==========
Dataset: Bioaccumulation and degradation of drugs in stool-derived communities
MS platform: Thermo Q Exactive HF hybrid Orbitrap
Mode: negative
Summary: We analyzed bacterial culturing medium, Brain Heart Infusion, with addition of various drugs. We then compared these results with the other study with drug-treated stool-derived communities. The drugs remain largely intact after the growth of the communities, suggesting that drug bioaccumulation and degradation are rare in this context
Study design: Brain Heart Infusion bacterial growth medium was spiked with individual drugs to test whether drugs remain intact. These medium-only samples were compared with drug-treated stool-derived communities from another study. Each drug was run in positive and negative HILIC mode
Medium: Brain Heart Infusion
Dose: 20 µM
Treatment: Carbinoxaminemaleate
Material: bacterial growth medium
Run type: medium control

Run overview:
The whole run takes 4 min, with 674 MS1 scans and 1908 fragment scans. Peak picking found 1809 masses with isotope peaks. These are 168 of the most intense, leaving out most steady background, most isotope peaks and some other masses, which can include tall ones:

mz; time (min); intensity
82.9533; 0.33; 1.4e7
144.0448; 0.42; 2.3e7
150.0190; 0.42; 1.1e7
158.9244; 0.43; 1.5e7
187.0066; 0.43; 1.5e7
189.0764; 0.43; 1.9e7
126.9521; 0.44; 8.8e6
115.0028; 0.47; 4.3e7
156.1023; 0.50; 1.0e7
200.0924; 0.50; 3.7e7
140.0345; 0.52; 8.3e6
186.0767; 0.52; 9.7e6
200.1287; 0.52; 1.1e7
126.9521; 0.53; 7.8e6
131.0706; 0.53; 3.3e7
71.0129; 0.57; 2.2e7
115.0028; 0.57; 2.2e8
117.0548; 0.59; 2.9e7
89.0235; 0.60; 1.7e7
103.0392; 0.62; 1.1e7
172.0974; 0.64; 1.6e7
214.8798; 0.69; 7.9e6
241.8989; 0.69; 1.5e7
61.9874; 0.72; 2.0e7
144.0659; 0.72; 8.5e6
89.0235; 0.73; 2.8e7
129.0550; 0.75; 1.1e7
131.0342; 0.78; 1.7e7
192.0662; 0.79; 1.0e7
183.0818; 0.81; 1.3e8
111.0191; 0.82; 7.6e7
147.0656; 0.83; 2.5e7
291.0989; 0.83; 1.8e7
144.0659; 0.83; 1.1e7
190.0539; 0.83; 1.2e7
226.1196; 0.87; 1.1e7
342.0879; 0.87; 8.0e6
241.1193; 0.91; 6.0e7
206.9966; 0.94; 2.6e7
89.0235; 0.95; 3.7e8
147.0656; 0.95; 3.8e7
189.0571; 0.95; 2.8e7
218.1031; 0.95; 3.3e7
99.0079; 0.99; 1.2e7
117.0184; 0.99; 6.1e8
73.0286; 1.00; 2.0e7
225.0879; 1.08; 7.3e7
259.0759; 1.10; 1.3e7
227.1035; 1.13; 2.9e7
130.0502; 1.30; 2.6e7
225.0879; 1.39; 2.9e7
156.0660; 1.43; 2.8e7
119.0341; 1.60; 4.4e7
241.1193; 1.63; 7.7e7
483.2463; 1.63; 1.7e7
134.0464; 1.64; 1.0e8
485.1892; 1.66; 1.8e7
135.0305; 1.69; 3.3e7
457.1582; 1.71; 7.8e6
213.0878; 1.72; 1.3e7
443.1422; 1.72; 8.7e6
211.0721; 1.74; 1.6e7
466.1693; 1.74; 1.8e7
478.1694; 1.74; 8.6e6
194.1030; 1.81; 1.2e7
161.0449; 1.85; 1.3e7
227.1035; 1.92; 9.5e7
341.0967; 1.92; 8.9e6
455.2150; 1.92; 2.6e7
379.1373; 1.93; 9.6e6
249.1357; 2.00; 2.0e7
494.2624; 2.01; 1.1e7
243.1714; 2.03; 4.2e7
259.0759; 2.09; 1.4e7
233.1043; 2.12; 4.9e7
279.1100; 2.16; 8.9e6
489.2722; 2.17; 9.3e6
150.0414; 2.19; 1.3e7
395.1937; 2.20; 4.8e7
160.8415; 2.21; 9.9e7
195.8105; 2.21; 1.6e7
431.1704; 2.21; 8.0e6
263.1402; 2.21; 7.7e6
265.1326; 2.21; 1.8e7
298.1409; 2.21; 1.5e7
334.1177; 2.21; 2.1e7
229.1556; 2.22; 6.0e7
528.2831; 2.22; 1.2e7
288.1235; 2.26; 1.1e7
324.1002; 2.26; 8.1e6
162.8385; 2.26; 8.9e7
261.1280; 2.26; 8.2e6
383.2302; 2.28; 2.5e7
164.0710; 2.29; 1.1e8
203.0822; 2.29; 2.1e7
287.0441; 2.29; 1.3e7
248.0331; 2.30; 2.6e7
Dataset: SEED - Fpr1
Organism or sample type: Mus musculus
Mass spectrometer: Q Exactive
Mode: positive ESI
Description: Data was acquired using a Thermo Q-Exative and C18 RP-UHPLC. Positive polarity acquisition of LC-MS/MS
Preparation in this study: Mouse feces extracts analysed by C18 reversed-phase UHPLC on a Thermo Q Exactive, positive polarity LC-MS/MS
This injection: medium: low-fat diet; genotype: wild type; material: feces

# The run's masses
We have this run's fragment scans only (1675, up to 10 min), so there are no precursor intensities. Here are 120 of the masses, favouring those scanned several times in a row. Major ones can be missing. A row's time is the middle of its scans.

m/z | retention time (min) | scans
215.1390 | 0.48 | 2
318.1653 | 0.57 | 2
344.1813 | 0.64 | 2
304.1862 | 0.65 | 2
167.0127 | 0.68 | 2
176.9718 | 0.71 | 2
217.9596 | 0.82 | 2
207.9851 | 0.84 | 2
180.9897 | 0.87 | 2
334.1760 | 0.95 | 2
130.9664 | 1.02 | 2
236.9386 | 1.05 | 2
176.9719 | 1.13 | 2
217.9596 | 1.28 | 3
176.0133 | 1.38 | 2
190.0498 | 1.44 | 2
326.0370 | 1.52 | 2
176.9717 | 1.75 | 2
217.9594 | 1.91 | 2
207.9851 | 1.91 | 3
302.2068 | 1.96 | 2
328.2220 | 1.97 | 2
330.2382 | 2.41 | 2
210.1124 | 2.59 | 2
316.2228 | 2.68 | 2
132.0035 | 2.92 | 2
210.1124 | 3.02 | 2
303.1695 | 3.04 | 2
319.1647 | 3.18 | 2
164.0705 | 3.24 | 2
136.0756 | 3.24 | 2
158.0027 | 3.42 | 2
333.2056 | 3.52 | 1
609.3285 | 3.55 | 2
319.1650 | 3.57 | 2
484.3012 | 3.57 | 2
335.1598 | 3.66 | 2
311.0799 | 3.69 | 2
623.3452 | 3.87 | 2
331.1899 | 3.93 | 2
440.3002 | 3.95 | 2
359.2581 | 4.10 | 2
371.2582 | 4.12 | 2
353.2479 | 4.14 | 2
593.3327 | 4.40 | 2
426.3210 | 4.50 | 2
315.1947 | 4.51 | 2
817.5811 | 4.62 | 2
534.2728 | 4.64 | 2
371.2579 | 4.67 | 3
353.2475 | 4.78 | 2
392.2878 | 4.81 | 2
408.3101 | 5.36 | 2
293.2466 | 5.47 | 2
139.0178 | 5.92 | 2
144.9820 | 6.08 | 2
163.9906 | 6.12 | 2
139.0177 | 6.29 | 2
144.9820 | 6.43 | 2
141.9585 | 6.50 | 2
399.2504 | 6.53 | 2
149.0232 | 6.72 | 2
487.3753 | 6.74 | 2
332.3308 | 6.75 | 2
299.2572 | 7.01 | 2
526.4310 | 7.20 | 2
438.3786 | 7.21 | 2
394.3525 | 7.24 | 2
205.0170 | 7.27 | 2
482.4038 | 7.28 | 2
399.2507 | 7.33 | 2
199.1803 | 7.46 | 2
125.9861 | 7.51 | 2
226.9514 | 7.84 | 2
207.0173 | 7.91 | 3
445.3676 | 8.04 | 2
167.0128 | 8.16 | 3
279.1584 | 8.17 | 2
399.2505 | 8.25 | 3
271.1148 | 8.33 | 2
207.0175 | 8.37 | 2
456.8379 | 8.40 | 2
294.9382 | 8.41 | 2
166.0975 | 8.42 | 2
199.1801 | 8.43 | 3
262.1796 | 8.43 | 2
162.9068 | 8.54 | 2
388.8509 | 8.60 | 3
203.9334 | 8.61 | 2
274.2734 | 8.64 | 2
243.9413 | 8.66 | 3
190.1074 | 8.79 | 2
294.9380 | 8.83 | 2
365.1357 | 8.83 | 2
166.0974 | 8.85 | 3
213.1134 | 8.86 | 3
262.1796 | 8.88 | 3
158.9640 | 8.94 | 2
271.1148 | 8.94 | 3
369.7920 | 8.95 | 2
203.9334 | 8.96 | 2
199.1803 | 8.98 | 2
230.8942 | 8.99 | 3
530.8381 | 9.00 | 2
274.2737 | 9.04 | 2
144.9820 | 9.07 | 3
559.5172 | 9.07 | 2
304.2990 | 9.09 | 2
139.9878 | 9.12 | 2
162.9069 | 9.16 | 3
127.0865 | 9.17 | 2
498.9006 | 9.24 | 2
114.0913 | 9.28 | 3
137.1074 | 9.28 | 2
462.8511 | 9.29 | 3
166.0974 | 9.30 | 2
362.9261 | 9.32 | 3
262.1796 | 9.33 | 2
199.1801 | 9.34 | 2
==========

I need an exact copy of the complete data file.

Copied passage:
Dataset: Bioaccumulation and degradation of drugs in stool-derived communities
MS platform: Thermo Q Exactive HF hybrid Orbitrap
Mode: negative
Summary: We analyzed bacterial culturing medium, Brain Heart Infusion, with addition of various drugs. We then compared these results with the other study with drug-treated stool-derived communities. The drugs remain largely intact after the growth of the communities, suggesting that drug bioaccumulation and degradation are rare in this context
Study design: Brain Heart Infusion bacterial growth medium was spiked with individual drugs to test whether drugs remain intact. These medium-only samples were compared with drug-treated stool-derived communities from another study. Each drug was run in positive and negative HILIC mode
Medium: Brain Heart Infusion
Dose: 20 µM
Treatment: Carbinoxaminemaleate
Material: bacterial growth medium
Run type: medium control

Run overview:
The whole run takes 4 min, with 674 MS1 scans and 1908 fragment scans. Peak picking found 1809 masses with isotope peaks. These are 168 of the most intense, leaving out most steady background, most isotope peaks and some other masses, which can include tall ones:

mz; time (min); intensity
82.9533; 0.33; 1.4e7
144.0448; 0.42; 2.3e7
150.0190; 0.42; 1.1e7
158.9244; 0.43; 1.5e7
187.0066; 0.43; 1.5e7
189.0764; 0.43; 1.9e7
126.9521; 0.44; 8.8e6
115.0028; 0.47; 4.3e7
156.1023; 0.50; 1.0e7
200.0924; 0.50; 3.7e7
140.0345; 0.52; 8.3e6
186.0767; 0.52; 9.7e6
200.1287; 0.52; 1.1e7
126.9521; 0.53; 7.8e6
131.0706; 0.53; 3.3e7
71.0129; 0.57; 2.2e7
115.0028; 0.57; 2.2e8
117.0548; 0.59; 2.9e7
89.0235; 0.60; 1.7e7
103.0392; 0.62; 1.1e7
172.0974; 0.64; 1.6e7
214.8798; 0.69; 7.9e6
241.8989; 0.69; 1.5e7
61.9874; 0.72; 2.0e7
144.0659; 0.72; 8.5e6
89.0235; 0.73; 2.8e7
129.0550; 0.75; 1.1e7
131.0342; 0.78; 1.7e7
192.0662; 0.79; 1.0e7
183.0818; 0.81; 1.3e8
111.0191; 0.82; 7.6e7
147.0656; 0.83; 2.5e7
291.0989; 0.83; 1.8e7
144.0659; 0.83; 1.1e7
190.0539; 0.83; 1.2e7
226.1196; 0.87; 1.1e7
342.0879; 0.87; 8.0e6
241.1193; 0.91; 6.0e7
206.9966; 0.94; 2.6e7
89.0235; 0.95; 3.7e8
147.0656; 0.95; 3.8e7
189.0571; 0.95; 2.8e7
218.1031; 0.95; 3.3e7
99.0079; 0.99; 1.2e7
117.0184; 0.99; 6.1e8
73.0286; 1.00; 2.0e7
225.0879; 1.08; 7.3e7
259.0759; 1.10; 1.3e7
227.1035; 1.13; 2.9e7
130.0502; 1.30; 2.6e7
225.0879; 1.39; 2.9e7
156.0660; 1.43; 2.8e7
119.0341; 1.60; 4.4e7
241.1193; 1.63; 7.7e7
483.2463; 1.63; 1.7e7
134.0464; 1.64; 1.0e8
485.1892; 1.66; 1.8e7
135.0305; 1.69; 3.3e7
457.1582; 1.71; 7.8e6
213.0878; 1.72; 1.3e7
443.1422; 1.72; 8.7e6
211.0721; 1.74; 1.6e7
466.1693; 1.74; 1.8e7
478.1694; 1.74; 8.6e6
194.1030; 1.81; 1.2e7
161.0449; 1.85; 1.3e7
227.1035; 1.92; 9.5e7
341.0967; 1.92; 8.9e6
455.2150; 1.92; 2.6e7
379.1373; 1.93; 9.6e6
249.1357; 2.00; 2.0e7
494.2624; 2.01; 1.1e7
243.1714; 2.03; 4.2e7
259.0759; 2.09; 1.4e7
233.1043; 2.12; 4.9e7
279.1100; 2.16; 8.9e6
489.2722; 2.17; 9.3e6
150.0414; 2.19; 1.3e7
395.1937; 2.20; 4.8e7
160.8415; 2.21; 9.9e7
195.8105; 2.21; 1.6e7
431.1704; 2.21; 8.0e6
263.1402; 2.21; 7.7e6
265.1326; 2.21; 1.8e7
298.1409; 2.21; 1.5e7
334.1177; 2.21; 2.1e7
229.1556; 2.22; 6.0e7
528.2831; 2.22; 1.2e7
288.1235; 2.26; 1.1e7
324.1002; 2.26; 8.1e6
162.8385; 2.26; 8.9e7
261.1280; 2.26; 8.2e6
383.2302; 2.28; 2.5e7
164.0710; 2.29; 1.1e8
203.0822; 2.29; 2.1e7
287.0441; 2.29; 1.3e7
248.0331; 2.30; 2.6e7
Dataset: SEED - Fpr1
Organism or sample type: Mus musculus
Mass spectrometer: Q Exactive
Mode: positive ESI
Description: Data was acquired using a Thermo Q-Exative and C18 RP-UHPLC. Positive polarity acquisition of LC-MS/MS
Preparation in this study: Mouse feces extracts analysed by C18 reversed-phase UHPLC on a Thermo Q Exactive, positive polarity LC-MS/MS
This injection: medium: low-fat diet; genotype: wild type; material: feces

# The run's masses
We have this run's fragment scans only (1675, up to 10 min), so there are no precursor intensities. Here are 120 of the masses, favouring those scanned several times in a row. Major ones can be missing. A row's time is the middle of its scans.

m/z | retention time (min) | scans
215.1390 | 0.48 | 2
318.1653 | 0.57 | 2
344.1813 | 0.64 | 2
304.1862 | 0.65 | 2
167.0127 | 0.68 | 2
176.9718 | 0.71 | 2
217.9596 | 0.82 | 2
207.9851 | 0.84 | 2
180.9897 | 0.87 | 2
334.1760 | 0.95 | 2
130.9664 | 1.02 | 2
236.9386 | 1.05 | 2
176.9719 | 1.13 | 2
217.9596 | 1.28 | 3
176.0133 | 1.38 | 2
190.0498 | 1.44 | 2
326.0370 | 1.52 | 2
176.9717 | 1.75 | 2
217.9594 | 1.91 | 2
207.9851 | 1.91 | 3
302.2068 | 1.96 | 2
328.2220 | 1.97 | 2
330.2382 | 2.41 | 2
210.1124 | 2.59 | 2
316.2228 | 2.68 | 2
132.0035 | 2.92 | 2
210.1124 | 3.02 | 2
303.1695 | 3.04 | 2
319.1647 | 3.18 | 2
164.0705 | 3.24 | 2
136.0756 | 3.24 | 2
158.0027 | 3.42 | 2
333.2056 | 3.52 | 1
609.3285 | 3.55 | 2
319.1650 | 3.57 | 2
484.3012 | 3.57 | 2
335.1598 | 3.66 | 2
311.0799 | 3.69 | 2
623.3452 | 3.87 | 2
331.1899 | 3.93 | 2
440.3002 | 3.95 | 2
359.2581 | 4.10 | 2
371.2582 | 4.12 | 2
353.2479 | 4.14 | 2
593.3327 | 4.40 | 2
426.3210 | 4.50 | 2
315.1947 | 4.51 | 2
817.5811 | 4.62 | 2
534.2728 | 4.64 | 2
371.2579 | 4.67 | 3
353.2475 | 4.78 | 2
392.2878 | 4.81 | 2
408.3101 | 5.36 | 2
293.2466 | 5.47 | 2
139.0178 | 5.92 | 2
144.9820 | 6.08 | 2
163.9906 | 6.12 | 2
139.0177 | 6.29 | 2
144.9820 | 6.43 | 2
141.9585 | 6.50 | 2
399.2504 | 6.53 | 2
149.0232 | 6.72 | 2
487.3753 | 6.74 | 2
332.3308 | 6.75 | 2
299.2572 | 7.01 | 2
526.4310 | 7.20 | 2
438.3786 | 7.21 | 2
394.3525 | 7.24 | 2
205.0170 | 7.27 | 2
482.4038 | 7.28 | 2
399.2507 | 7.33 | 2
199.1803 | 7.46 | 2
125.9861 | 7.51 | 2
226.9514 | 7.84 | 2
207.0173 | 7.91 | 3
445.3676 | 8.04 | 2
167.0128 | 8.16 | 3
279.1584 | 8.17 | 2
399.2505 | 8.25 | 3
271.1148 | 8.33 | 2
207.0175 | 8.37 | 2
456.8379 | 8.40 | 2
294.9382 | 8.41 | 2
166.0975 | 8.42 | 2
199.1801 | 8.43 | 3
262.1796 | 8.43 | 2
162.9068 | 8.54 | 2
388.8509 | 8.60 | 3
203.9334 | 8.61 | 2
274.2734 | 8.64 | 2
243.9413 | 8.66 | 3
190.1074 | 8.79 | 2
294.9380 | 8.83 | 2
365.1357 | 8.83 | 2
166.0974 | 8.85 | 3
213.1134 | 8.86 | 3
262.1796 | 8.88 | 3
158.9640 | 8.94 | 2
271.1148 | 8.94 | 3
369.7920 | 8.95 | 2
203.9334 | 8.96 | 2
199.1803 | 8.98 | 2
230.8942 | 8.99 | 3
530.8381 | 9.00 | 2
274.2737 | 9.04 | 2
144.9820 | 9.07 | 3
559.5172 | 9.07 | 2
304.2990 | 9.09 | 2
139.9878 | 9.12 | 2
162.9069 | 9.16 | 3
127.0865 | 9.17 | 2
498.9006 | 9.24 | 2
114.0913 | 9.28 | 3
137.1074 | 9.28 | 2
462.8511 | 9.29 | 3
166.0974 | 9.30 | 2
362.9261 | 9.32 | 3
262.1796 | 9.33 | 2
199.1801 | 9.34 | 2